S&W 642 vs. Colt Cobra Question

March 18, 2009

Dear Michael:

Currently the only alloy frame snub I have is a Colt Cobra, newer style with the shrouded ejector rod.  I am not crazy about it since it has exposed hammer and the trigger pull is not as good as my steel J frame smiths.  I have run across a S&W 642 pre-lock model that is plus p rated and looks as new.  I am contemplating getting rid of the Colt and getting the 642.  The 642 is priced at $425.00 which is probably on the high side for used, but I have had little luck finding these without the internal lock.  Does it make sense to you to make this swap-I know I am giving up a six shot for five, but otherwise it appears to me the 642 has more pluses for carry.  Please advise from your perspective and desirability of the pre-lock 642 in general.  Thanks.

Randy

Dear Randy:
 
Thank you for your question.
 
Here are a few quick thoughts.
 
The Hammer can be fixed with either a Hammer Shroud (I can put you in touch with the maker) or with a quick trip to the gunsmith to get the  hammer “bobbed.”
 
I prefer the hammer shroud for several reasons but the bobbed hammer is a good 2nd option.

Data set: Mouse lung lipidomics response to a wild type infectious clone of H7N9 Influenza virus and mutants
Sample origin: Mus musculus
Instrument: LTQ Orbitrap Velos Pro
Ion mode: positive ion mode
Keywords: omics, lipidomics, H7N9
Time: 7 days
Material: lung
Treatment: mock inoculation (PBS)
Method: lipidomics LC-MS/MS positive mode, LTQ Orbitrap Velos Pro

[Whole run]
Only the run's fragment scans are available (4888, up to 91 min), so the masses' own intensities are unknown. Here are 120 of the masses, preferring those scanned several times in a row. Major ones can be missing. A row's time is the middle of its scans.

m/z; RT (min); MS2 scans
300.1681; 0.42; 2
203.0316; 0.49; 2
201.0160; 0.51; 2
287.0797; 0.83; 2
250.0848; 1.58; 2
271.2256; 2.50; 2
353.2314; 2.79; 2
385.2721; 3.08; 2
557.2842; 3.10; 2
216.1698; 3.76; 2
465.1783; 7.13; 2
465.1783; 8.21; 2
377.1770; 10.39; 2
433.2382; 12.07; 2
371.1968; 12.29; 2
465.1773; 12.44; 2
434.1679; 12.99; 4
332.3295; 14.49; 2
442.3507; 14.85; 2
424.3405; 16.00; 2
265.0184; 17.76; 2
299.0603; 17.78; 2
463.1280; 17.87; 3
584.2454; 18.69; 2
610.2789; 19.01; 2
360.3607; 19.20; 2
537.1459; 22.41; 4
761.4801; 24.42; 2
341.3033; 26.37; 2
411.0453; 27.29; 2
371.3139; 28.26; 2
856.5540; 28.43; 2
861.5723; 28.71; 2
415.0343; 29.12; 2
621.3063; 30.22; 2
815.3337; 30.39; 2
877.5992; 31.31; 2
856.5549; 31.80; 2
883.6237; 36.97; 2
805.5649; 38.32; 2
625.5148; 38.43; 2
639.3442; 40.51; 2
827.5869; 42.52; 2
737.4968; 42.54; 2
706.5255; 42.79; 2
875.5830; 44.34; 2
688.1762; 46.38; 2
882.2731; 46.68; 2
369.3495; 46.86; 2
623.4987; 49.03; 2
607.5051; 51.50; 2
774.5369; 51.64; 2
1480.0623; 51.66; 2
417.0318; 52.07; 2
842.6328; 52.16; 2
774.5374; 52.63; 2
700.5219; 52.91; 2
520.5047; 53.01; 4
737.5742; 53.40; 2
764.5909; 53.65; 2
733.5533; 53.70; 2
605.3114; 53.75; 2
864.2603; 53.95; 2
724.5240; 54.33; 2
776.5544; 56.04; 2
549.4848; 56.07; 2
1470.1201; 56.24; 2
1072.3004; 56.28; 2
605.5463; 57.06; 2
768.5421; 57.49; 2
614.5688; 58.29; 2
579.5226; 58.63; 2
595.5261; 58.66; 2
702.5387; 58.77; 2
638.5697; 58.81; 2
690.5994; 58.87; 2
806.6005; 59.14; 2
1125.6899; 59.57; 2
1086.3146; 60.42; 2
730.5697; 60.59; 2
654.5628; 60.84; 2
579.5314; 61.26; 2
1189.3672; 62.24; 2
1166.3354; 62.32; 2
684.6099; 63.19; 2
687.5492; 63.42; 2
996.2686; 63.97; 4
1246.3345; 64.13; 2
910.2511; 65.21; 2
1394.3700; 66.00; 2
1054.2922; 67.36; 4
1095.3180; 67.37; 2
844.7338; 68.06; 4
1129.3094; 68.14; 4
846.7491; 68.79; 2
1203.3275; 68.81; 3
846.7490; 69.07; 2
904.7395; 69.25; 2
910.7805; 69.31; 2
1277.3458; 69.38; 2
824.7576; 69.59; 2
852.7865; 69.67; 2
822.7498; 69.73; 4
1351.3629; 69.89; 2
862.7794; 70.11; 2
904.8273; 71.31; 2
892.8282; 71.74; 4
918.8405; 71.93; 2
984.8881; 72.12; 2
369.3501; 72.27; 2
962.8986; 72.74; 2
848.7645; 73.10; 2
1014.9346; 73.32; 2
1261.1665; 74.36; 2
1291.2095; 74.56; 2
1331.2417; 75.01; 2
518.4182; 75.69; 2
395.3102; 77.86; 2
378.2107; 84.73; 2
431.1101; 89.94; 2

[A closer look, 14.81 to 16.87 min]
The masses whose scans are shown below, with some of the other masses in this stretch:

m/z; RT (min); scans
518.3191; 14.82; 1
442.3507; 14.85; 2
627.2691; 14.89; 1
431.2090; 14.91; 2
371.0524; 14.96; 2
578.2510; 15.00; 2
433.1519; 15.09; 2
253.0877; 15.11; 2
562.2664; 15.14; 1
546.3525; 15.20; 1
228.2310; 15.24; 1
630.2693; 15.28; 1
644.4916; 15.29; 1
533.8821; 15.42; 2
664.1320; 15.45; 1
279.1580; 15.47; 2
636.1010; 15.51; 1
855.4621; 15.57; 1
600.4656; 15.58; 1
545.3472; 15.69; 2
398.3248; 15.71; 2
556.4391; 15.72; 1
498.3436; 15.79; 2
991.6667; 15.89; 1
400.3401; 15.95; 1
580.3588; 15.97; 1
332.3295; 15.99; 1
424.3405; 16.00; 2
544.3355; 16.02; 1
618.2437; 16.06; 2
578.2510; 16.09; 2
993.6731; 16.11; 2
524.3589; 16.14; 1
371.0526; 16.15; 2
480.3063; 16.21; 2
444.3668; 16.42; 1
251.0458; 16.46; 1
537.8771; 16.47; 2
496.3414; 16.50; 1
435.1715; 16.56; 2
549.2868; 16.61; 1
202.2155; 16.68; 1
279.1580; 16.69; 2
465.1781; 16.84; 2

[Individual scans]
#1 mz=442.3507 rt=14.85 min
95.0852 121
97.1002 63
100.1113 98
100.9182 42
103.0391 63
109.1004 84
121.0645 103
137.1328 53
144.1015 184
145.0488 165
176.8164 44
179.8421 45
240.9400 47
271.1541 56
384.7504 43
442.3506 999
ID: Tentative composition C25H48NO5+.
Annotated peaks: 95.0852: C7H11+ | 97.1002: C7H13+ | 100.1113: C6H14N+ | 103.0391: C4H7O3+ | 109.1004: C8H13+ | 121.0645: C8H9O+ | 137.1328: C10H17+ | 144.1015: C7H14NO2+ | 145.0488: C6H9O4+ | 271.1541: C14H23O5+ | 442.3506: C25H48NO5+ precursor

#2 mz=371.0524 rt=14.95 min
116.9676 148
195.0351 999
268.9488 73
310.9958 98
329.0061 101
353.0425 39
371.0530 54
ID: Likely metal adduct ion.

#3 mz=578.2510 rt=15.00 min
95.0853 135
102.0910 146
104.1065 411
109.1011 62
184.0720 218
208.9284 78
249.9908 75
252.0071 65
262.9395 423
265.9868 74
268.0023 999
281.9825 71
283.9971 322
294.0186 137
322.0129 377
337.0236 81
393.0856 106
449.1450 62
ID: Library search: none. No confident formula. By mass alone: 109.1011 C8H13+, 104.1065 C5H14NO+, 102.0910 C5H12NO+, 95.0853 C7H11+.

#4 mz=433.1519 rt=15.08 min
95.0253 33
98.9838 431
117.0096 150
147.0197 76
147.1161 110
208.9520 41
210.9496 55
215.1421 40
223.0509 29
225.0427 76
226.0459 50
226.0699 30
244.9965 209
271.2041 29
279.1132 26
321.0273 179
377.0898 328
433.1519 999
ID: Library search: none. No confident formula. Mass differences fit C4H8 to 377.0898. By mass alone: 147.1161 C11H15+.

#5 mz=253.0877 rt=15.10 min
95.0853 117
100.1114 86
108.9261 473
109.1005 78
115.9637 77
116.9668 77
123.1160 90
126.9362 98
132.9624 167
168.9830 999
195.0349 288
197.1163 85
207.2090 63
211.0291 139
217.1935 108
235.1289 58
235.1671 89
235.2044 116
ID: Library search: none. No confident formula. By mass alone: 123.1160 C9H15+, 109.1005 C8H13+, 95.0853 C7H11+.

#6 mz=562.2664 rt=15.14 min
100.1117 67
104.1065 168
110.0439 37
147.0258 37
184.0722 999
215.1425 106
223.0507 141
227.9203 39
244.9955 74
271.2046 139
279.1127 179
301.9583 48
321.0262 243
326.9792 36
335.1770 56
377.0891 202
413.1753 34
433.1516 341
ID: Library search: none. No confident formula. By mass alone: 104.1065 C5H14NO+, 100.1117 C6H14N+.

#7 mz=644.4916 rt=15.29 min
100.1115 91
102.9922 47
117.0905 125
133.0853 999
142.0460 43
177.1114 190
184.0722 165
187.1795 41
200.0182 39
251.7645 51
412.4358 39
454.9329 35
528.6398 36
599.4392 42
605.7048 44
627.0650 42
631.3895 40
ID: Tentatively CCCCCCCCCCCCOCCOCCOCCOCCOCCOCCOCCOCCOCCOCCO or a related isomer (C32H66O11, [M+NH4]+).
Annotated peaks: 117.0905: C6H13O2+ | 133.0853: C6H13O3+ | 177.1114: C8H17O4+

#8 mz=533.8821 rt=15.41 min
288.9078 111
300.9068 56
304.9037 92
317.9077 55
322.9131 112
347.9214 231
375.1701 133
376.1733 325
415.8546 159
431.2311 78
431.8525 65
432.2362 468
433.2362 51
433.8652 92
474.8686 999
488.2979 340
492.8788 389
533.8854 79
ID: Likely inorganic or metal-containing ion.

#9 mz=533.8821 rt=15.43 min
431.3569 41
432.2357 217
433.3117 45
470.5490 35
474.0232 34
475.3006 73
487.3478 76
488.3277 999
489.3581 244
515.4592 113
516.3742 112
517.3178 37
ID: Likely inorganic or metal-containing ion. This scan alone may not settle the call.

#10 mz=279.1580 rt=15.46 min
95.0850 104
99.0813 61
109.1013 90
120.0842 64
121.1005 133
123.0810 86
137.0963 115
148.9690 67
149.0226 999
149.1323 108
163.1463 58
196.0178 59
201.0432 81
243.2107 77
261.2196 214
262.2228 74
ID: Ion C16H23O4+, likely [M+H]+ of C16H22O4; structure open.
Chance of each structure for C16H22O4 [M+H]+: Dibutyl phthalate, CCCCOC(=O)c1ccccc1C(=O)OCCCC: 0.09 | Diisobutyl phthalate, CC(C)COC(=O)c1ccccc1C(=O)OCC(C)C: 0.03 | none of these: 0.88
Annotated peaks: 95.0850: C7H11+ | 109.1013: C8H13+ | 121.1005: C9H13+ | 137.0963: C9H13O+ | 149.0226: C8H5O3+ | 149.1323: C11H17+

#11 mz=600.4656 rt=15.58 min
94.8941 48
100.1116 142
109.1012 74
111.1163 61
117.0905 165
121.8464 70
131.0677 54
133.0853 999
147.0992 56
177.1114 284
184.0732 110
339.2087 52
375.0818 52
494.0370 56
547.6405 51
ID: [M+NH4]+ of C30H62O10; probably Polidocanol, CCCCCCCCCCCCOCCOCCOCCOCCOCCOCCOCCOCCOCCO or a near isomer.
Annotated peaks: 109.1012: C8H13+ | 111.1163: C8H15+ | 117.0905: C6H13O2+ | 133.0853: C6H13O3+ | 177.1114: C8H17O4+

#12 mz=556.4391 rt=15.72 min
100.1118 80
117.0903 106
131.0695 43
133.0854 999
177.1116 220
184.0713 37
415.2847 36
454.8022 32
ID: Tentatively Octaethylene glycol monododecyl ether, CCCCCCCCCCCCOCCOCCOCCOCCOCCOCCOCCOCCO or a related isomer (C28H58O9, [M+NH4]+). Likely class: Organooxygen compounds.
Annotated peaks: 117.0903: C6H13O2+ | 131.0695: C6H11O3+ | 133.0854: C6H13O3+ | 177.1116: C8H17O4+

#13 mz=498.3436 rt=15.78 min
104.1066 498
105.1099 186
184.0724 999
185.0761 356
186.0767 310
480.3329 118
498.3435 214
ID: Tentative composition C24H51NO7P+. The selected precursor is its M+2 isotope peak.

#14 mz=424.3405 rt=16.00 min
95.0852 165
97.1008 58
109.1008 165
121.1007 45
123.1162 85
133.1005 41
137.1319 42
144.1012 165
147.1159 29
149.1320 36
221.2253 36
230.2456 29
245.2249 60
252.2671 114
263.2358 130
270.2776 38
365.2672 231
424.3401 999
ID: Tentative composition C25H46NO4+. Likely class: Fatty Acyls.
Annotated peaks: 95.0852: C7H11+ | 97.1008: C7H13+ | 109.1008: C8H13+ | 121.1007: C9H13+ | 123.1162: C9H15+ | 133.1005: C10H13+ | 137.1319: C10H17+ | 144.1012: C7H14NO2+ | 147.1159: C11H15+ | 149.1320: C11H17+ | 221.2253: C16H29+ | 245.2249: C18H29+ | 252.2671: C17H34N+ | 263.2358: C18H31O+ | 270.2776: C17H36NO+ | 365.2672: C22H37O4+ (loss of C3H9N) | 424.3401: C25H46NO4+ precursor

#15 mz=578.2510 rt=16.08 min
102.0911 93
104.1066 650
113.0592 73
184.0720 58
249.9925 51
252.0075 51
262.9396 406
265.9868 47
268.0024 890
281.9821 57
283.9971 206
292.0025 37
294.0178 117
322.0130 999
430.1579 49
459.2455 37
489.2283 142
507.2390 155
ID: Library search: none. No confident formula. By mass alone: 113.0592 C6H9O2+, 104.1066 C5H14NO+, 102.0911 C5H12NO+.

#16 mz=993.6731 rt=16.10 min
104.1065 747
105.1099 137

The important question is will the J-frame fit you  hand?
 
The K-frame (S&W) and the D-frame (Colt) were build to fit a man’s hand. The J-frame was built for a woman’s hand (based on the older I frame) and does not always fit a man’s hand.  This is especially true if you have large hands or if you wear gloves in colder weather.
 
If the J-frame fits you hand you may be able to find a less expensive J-frame with a lock and have a skilled gunsmith remove it.  Karl Sokol in Vermont does a great job (e-mail me if you wish his contact information) but some of your own area area gunsmiths should be as to do as well.
 
Remember that the lock is not a safety – it is an access denial feature – so is a well made trigger lock. 
 
I prefer the D-frame Colts and the K-frame Smiths (both 6-shots) to the J-frames only because they fit my hands.
 
The one reason I might trade my Colt for a J-frame Smith is if I was worried about repairs is the future.
 
Finding a gunsmith skilled on the Colt and who has Colt parts is getting harder to find than hen’s teeth.
 
My conclusion – I would keep looking for a light weight J-frame IF it fits your hand and IF I found one closer to the mid – to high- $300.00 range. (I don’t know the market in your area) I would then buy that one. 
 
After that I would then sell the Colt to an area Colt shooter and buy a second J-frame in steel (same style as your 1st J-frame)
 
That way you could shoot the steel J-frame often and never worry about the wear-and-tear on the light weight carry gun. I would of course shoot the light weight J-frame a few time a year so the stiffer recoil wouldn’t be unexpected in a self-defense situation.
 
This is a short answer but I hope this helps.
 
Yours,
 
Michael

Advertisements